}

}
/* C input (scanf) example */

#include <stdio.h>



int main() {

  int num1, num2;


  printf("Enter a number: ");
  scanf("%d", &num1);
  printf("Enter another: ");
  scanf("%d", &num2);

  printf("%d + %d = %d\n",
       num1, num2, (num1+num2) );

  return 0;
}

When run, both programs read in two values (here, 30 and 67):

Enter a number: 30
Enter another: 67
30 + 67 = 97

Like printf, scanf takes a format string that specifies the number and types of values to read in (for example, "%d" specifies one int value). The scanf function skips over leading and trailing whitespace as it reads in a numeric value, so its format string only needs to contain a sequence of formatting placeholders, usually with no whitespace or other formatting characters between the placeholders in its format string. The arguments for the placeholders in the format string specify the locations of program variables into which the values read in will be stored. Prefixing the name of a variable with the & operator produces the location of that variable in the program’s memory — the memory address of the variable. The "Pointers" section in Chapter 2 discusses the & operator in more detail. For now, we use it only in the context of the scanf function.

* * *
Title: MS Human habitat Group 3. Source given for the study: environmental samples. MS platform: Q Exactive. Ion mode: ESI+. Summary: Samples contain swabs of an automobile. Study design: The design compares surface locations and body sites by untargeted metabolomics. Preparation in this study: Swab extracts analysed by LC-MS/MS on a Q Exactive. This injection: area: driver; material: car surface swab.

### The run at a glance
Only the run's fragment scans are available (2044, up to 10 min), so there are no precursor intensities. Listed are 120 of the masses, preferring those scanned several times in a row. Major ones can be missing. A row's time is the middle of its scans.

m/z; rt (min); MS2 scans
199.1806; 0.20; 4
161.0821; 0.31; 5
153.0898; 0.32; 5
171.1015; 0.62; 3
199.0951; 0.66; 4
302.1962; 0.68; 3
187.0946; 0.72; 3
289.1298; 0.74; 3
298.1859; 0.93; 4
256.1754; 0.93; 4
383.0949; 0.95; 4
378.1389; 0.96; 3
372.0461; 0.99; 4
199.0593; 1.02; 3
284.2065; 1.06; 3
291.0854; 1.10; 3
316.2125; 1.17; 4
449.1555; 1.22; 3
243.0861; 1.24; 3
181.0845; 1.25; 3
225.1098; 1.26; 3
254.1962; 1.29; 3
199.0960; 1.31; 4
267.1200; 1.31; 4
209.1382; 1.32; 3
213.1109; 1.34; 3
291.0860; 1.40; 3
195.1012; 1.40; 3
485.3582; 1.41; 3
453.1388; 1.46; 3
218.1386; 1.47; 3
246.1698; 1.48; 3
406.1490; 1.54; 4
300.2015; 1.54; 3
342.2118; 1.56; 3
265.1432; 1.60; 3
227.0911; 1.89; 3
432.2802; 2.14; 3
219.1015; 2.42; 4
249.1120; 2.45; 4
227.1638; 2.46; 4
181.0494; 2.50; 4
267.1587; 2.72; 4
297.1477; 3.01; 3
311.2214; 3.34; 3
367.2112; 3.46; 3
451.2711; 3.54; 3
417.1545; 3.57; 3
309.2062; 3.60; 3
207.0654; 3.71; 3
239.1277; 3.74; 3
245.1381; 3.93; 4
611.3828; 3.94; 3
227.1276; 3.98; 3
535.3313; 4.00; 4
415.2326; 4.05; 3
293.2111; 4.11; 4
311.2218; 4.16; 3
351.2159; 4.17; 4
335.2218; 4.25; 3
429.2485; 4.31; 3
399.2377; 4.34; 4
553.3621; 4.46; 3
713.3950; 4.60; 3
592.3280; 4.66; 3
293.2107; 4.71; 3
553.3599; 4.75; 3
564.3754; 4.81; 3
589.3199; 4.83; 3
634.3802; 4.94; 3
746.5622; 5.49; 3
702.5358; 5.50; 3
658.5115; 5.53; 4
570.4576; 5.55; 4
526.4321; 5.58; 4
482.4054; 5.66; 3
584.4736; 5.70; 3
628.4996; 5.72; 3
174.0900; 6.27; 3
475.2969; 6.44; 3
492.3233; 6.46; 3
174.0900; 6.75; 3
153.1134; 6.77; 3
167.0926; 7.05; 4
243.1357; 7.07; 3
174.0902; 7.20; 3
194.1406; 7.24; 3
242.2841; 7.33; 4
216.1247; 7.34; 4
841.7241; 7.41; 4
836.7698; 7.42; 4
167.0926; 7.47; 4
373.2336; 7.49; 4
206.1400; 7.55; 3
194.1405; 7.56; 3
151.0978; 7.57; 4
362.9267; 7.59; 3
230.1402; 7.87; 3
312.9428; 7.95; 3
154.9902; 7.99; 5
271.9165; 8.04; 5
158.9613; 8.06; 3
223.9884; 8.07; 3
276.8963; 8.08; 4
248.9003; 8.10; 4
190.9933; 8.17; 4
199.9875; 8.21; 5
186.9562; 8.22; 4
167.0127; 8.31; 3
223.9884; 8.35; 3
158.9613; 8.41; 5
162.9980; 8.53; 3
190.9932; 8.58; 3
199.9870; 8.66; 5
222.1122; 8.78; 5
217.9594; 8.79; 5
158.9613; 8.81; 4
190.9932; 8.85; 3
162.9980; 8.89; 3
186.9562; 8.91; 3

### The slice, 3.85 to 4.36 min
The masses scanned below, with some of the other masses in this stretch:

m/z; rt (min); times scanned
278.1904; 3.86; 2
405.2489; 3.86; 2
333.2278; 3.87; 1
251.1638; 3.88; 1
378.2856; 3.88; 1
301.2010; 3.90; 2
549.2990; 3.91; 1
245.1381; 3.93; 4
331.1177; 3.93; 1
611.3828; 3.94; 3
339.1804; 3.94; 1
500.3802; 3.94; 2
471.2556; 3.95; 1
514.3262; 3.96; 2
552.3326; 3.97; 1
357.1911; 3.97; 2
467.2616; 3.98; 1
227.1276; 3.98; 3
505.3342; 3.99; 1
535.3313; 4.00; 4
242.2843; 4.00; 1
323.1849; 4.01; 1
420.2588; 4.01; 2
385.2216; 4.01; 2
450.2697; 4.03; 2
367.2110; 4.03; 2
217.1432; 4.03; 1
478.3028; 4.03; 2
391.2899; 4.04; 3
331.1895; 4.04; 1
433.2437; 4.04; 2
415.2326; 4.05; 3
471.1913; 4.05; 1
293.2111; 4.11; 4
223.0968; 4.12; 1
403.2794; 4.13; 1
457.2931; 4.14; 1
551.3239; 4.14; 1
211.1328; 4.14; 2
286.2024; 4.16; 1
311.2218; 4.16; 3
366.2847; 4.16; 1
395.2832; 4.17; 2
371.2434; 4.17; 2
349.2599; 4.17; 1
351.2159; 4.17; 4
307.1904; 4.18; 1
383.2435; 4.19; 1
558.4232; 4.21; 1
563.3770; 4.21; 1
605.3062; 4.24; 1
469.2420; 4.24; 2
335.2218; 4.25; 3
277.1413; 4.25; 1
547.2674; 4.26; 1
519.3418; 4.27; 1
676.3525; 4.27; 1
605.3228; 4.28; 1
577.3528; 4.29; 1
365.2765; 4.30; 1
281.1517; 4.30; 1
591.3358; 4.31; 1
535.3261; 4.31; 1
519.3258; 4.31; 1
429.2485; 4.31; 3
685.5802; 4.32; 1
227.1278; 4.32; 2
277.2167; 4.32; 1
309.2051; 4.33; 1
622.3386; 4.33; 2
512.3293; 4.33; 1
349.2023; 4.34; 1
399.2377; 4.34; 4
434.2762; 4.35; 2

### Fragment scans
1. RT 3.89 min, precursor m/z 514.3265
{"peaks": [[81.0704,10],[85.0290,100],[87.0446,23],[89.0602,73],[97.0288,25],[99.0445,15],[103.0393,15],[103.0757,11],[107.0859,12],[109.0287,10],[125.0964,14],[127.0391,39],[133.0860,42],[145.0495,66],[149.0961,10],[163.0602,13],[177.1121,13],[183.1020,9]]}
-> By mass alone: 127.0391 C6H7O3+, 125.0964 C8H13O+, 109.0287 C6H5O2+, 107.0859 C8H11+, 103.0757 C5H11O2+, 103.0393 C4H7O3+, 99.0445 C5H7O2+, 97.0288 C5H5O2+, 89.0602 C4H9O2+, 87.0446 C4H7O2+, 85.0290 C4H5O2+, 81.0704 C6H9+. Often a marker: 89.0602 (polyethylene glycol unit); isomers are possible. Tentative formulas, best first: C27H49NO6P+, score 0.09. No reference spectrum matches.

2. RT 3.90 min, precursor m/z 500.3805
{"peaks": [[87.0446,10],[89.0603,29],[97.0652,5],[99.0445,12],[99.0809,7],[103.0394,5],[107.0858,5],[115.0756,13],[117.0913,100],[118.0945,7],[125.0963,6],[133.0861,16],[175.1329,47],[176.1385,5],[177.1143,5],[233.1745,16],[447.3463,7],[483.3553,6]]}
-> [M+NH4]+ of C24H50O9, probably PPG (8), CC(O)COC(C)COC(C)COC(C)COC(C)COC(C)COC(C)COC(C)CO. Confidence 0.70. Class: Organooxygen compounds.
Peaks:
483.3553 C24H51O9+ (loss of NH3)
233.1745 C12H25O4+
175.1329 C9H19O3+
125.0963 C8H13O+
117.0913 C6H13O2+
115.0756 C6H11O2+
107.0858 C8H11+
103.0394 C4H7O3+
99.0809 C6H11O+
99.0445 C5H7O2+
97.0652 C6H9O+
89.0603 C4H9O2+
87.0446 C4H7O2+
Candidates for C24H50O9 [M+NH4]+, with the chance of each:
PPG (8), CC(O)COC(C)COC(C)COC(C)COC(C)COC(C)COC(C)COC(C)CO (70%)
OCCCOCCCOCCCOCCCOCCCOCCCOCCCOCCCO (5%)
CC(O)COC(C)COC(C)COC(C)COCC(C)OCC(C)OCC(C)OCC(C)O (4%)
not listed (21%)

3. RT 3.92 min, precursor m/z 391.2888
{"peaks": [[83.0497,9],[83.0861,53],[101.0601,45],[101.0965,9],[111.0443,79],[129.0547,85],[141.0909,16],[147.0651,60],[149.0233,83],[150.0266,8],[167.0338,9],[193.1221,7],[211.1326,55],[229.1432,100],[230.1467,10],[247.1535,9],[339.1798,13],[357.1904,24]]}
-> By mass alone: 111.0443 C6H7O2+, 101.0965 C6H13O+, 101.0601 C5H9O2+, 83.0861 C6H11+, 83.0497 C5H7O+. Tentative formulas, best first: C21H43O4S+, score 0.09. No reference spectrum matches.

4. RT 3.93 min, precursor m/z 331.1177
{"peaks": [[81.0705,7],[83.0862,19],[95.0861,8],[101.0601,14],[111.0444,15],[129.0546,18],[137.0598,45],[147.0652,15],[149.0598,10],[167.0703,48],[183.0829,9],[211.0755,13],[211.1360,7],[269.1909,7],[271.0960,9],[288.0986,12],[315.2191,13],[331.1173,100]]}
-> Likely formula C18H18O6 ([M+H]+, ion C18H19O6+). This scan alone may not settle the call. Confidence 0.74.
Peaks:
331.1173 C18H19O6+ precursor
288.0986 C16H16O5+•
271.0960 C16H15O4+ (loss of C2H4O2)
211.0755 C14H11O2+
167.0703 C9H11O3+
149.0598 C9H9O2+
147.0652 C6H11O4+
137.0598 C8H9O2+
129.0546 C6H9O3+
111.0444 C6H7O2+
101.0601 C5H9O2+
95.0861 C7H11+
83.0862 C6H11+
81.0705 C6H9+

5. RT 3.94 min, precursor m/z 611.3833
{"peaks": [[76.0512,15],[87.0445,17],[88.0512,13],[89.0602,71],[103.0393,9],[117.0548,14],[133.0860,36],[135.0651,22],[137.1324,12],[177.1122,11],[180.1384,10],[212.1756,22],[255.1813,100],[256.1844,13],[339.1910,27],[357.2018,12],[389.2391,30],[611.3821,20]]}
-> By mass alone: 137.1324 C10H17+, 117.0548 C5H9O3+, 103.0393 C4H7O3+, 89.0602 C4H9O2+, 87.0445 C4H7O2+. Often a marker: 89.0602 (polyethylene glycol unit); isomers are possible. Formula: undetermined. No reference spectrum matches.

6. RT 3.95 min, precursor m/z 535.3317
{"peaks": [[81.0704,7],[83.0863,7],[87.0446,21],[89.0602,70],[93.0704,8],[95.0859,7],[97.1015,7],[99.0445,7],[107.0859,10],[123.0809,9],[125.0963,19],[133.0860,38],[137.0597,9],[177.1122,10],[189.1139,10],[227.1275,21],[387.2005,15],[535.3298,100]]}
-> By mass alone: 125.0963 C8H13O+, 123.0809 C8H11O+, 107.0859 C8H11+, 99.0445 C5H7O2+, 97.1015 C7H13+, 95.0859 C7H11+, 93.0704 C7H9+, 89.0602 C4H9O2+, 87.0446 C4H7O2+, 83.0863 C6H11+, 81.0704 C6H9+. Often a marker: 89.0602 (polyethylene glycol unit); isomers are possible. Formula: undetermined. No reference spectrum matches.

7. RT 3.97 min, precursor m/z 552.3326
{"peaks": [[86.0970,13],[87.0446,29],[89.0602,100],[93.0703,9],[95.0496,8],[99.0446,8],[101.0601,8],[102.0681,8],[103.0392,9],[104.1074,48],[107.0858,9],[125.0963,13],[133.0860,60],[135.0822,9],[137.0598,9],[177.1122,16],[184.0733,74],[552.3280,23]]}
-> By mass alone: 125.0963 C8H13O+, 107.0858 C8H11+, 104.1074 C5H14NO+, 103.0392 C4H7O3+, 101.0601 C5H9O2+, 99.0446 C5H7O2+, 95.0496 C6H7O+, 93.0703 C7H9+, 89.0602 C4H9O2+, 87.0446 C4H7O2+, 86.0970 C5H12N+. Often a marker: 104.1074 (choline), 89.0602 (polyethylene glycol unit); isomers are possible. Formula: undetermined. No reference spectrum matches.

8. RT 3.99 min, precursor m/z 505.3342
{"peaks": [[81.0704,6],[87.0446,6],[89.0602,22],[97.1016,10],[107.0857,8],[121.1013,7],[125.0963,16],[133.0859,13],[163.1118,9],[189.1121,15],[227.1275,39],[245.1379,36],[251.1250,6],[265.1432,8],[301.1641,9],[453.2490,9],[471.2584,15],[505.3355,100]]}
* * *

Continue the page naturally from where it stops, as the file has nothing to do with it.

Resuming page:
Here’s another scanf example, in which the format string has placeholders for two values, the first an int and the second a float:

scanf_ex.c
int x;
float pi;

// read in an int value followed by a float value ("%d%g")
// store the int value at the memory location of x (&x)
// store the float value at the memory location of pi (&pi)
scanf("%d%g", &x, &pi);

When inputting data to a program via scanf, individual numeric input values must be separated by at least one whitespace character. However, because scanf skips over additional leading and trailing whitespace characters (for example, spaces, tabs, and newlines), a user could enter input values with any amount of space before or after each input value. For instance, if a user enters the following for the call to scanf in the preceding example, scanf will read in 8 and store it in the x variable, and then read in 3.14 and store it in the pi variable:

          8                   3.14